If Republicans would united behind a change in our bankruptcy laws to allow college students to discharge their usurious loan debt in bankruptcy court, that would really, really, really hurt the Democrat Party.

It would end the subsidy enjoyed by the Professor-Industrial Complex that feeds back donations to Democrats.

Why are Republicans funding Democrats? Seems wrong to me.

Kim Priestap said...

Actually, nevadabob, it is possible, under rare circumstances, to discharge student loan debt.

nevadabob said...

" .. it is possible, under rare circumstances, to discharge student loan debt."

My heavily-school-loan-indebted daughter would like for you to precisely describe those circumstances.

She opposes giving interest to Muslims. It angers Allah and condemns them all to hell.

(PS: Megan McArdle begs to differ with you.)

(PS: Megan McArdle begs to differ.)

David said...

The Althouse fangs cut deep with that bite. Nice bite, Althouse.

bagoh20 said...

"Why are Republicans helping these people when these people hurt Republican interests?"

That's rhetorical, right?

David said...

Nevada Bob, welcome back from the planet Zorg.

Carol_Herman said...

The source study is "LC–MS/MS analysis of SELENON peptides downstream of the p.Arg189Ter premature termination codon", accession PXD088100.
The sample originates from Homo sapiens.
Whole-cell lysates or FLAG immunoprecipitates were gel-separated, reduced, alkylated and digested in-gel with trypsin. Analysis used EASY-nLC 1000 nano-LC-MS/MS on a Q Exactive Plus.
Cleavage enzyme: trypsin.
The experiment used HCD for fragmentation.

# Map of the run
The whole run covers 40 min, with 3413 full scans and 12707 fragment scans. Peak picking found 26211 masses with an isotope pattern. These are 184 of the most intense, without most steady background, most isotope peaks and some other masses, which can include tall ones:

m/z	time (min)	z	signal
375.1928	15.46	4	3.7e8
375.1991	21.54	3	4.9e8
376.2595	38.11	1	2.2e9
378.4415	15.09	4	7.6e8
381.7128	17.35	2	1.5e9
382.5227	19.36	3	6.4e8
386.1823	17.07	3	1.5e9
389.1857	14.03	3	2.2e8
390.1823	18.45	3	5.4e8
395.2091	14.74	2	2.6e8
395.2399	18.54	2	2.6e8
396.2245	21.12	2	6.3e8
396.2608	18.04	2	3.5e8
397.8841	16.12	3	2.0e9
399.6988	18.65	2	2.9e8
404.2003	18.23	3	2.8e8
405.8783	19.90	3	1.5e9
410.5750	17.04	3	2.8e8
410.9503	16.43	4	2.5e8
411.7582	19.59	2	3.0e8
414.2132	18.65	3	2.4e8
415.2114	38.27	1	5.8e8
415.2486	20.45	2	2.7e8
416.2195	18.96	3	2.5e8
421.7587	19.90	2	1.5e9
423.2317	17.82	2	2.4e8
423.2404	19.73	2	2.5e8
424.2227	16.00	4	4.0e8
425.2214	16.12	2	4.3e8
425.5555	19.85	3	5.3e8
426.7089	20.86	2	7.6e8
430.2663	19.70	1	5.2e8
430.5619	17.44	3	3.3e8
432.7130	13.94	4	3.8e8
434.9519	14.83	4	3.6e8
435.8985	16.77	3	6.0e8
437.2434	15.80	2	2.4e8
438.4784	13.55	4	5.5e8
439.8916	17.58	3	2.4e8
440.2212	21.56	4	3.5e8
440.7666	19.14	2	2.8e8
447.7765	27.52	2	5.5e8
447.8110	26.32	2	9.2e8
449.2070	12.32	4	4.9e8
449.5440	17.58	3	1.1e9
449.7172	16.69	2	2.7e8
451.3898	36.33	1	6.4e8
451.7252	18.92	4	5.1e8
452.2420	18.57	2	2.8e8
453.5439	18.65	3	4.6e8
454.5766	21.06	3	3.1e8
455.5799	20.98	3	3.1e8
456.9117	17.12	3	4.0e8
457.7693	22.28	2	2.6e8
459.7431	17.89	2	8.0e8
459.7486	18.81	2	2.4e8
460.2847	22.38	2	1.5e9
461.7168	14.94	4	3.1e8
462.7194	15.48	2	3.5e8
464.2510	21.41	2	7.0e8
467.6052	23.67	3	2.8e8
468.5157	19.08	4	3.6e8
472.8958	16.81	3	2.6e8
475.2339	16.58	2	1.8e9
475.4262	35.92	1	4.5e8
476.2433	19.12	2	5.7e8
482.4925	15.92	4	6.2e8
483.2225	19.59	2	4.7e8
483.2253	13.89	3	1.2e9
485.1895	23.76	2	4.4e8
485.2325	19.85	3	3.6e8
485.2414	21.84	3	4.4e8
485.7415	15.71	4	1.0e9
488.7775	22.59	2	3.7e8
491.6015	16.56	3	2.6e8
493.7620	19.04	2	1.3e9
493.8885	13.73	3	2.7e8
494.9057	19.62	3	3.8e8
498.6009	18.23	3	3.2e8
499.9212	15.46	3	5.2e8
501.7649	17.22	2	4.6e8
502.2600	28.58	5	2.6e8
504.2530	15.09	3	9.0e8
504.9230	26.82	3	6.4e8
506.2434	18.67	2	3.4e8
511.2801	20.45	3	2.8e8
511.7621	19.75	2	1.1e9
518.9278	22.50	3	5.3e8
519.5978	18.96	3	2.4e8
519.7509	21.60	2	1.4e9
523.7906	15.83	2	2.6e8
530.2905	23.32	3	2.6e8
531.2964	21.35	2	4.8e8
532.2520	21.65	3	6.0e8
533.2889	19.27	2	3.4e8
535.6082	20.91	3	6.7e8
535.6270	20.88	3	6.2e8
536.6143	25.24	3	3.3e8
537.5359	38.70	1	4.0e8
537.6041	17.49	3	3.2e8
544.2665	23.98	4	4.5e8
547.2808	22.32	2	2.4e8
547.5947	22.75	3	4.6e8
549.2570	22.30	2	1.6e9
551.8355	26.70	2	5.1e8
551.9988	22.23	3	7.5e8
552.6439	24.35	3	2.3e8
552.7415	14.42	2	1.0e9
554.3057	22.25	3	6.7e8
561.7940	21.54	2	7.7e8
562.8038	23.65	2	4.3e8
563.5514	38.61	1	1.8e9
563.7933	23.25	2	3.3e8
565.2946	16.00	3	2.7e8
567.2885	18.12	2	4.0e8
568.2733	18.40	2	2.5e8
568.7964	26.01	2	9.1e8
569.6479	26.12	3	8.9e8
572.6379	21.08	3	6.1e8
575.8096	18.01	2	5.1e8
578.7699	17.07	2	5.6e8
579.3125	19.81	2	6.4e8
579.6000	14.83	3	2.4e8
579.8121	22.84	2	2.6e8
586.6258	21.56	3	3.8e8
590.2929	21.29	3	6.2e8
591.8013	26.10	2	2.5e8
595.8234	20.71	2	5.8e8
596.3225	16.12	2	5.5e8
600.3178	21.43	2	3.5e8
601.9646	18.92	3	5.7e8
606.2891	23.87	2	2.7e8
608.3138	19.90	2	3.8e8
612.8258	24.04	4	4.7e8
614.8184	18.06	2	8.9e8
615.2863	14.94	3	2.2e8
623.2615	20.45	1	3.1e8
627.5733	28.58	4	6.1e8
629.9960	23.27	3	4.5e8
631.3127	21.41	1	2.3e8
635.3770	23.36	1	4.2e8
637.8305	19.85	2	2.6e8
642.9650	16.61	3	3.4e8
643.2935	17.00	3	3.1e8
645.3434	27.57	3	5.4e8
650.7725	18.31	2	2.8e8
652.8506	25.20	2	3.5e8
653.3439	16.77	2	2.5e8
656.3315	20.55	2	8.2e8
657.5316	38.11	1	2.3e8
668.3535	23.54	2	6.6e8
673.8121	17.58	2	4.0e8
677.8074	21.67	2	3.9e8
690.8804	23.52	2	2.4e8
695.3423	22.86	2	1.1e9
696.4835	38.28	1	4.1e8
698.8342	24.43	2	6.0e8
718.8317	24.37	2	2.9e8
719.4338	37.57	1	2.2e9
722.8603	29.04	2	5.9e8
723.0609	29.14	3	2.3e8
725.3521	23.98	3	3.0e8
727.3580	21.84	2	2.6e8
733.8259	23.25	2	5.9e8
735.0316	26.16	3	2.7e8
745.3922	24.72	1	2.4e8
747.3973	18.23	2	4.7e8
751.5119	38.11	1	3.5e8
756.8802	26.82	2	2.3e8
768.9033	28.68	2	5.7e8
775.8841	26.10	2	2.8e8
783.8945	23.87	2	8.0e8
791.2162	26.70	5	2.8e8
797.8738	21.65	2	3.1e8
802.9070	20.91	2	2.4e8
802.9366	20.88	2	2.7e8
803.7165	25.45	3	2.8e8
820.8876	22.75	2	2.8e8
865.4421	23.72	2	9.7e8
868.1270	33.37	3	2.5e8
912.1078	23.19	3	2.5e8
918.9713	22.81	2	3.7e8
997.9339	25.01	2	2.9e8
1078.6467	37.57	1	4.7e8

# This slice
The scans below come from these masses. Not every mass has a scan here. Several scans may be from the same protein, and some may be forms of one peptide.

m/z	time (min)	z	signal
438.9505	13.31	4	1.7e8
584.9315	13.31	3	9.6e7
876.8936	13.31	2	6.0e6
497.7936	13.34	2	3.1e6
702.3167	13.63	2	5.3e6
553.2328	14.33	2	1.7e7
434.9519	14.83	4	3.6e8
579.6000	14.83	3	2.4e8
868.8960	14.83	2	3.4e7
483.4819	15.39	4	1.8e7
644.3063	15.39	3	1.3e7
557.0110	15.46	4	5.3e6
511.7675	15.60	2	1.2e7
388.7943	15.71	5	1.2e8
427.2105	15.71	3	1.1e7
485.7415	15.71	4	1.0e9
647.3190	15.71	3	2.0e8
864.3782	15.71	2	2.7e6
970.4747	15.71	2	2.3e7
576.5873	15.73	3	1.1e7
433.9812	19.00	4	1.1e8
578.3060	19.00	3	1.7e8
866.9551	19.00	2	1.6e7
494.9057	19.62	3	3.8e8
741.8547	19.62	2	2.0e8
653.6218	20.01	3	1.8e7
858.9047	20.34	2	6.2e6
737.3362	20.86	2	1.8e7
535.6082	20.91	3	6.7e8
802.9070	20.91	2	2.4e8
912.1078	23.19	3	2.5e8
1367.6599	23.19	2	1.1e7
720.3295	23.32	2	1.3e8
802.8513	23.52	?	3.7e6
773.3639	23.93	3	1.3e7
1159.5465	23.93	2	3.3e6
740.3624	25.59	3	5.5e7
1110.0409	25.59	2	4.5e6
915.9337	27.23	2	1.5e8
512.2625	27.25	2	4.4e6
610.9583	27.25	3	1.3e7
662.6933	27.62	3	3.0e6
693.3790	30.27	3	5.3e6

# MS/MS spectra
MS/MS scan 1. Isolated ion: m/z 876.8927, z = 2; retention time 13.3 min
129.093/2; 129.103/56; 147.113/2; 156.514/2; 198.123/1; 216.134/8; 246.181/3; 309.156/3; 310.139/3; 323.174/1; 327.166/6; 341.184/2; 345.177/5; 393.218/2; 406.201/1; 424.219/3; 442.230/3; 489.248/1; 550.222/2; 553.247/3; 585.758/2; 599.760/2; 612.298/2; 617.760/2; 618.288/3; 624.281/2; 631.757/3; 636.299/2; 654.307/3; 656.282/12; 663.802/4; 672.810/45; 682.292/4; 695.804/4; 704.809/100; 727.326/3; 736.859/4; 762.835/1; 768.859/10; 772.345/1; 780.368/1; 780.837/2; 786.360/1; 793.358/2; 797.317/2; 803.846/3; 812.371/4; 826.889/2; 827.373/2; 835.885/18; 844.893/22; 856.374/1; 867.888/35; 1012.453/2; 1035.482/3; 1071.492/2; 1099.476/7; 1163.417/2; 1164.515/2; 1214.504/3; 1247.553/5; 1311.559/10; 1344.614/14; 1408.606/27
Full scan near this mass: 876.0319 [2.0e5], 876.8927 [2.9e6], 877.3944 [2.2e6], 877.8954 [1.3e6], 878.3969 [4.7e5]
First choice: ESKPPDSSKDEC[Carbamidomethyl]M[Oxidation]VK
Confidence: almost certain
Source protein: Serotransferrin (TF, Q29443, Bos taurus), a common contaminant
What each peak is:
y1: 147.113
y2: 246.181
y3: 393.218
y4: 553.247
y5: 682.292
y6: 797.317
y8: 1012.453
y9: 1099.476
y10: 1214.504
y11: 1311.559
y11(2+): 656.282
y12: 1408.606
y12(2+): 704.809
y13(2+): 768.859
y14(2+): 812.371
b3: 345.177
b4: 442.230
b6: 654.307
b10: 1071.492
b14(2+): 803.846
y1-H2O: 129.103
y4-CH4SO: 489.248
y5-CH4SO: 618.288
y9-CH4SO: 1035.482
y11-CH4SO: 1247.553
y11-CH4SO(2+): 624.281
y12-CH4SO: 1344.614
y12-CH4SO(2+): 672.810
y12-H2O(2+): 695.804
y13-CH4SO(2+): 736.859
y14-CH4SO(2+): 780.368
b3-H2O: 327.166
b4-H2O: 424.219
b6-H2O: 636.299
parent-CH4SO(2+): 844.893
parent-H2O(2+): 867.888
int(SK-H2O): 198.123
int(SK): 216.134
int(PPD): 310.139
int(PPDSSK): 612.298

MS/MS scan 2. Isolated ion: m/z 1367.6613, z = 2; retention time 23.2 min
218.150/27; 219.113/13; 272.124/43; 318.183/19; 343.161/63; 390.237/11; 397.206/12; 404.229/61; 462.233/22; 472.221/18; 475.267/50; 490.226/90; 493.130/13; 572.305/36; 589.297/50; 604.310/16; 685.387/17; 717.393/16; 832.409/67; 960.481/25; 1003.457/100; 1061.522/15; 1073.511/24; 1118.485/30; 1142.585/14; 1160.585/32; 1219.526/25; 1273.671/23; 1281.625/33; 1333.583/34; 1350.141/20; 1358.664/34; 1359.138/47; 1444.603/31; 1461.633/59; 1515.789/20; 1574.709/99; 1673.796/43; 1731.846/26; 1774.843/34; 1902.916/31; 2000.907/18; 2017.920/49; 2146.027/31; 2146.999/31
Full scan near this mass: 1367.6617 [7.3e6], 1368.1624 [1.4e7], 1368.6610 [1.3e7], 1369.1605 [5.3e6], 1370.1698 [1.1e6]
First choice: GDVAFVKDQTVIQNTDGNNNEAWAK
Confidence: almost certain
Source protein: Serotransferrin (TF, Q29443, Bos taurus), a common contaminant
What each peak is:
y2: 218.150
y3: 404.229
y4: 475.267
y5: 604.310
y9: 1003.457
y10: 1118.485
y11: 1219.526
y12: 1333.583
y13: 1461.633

Berkshire Hathaway came in late in the game and bought Wells Fargo at a bargain basement price. And, with the guarantee of the US Taxpayer!

The banks got taxpayer money. Just as, today, france and germany are swallowing greek debt.

All this just keeps kicking the can down the road.

Failure ahead just the same.

Now, with greece, the german BANKS came along and bailed the debt, so that greece wouldn't crash into the rocks.

Iceland, on the other hand, defaulted.

If you think there are life preservers in the water ... those aren't life preservers ... that's just taxpayers.

Merkel snapped the bag shut ... but ONLY because the banksters can't unload their toxic waste.

In America we call it a "real estate bubble." But you know what it is? ZOMBIE ECONOMICS.

No life. No spikes. If you saw it on an EKG it would be flat line.

What's really gone wrong? Investors have disappeared.

People are no longer willing to "invest." To invest just means your money won't incrementally make profits.

Without profits you don't even need hedge funds. What's to hedge?

nevadabob said...

"That's rhetorical, right?"

No, it is not.

Republicans should not adopt abusive policies that enslave our children but that accrue to the benefit of foreign Muslim sovereign wealth funds - some of which finance terror against us.

Republicans should not adopt abusive policies that enslave our children but that accrue to the benefit of the oppressive Communist Chinese government.

And Goddammit ... Republicans should not be adopting policies that help Warren Fucking Buffet. He's a turncoat Democrat.

Take his shit.

Redistribute it to OUR SIDE.

nevadabob said...

"Nevada Bob, welcome back from the planet Zorg."

That sir, is quite an impressive and fact-filled rebuttal. Your theories intrigue me. Is there a way for me to subscribe to your newsletter?

bagoh20 said...

"My heavily-school-loan-indebted daughter would like for you to precisely describe those circumstances."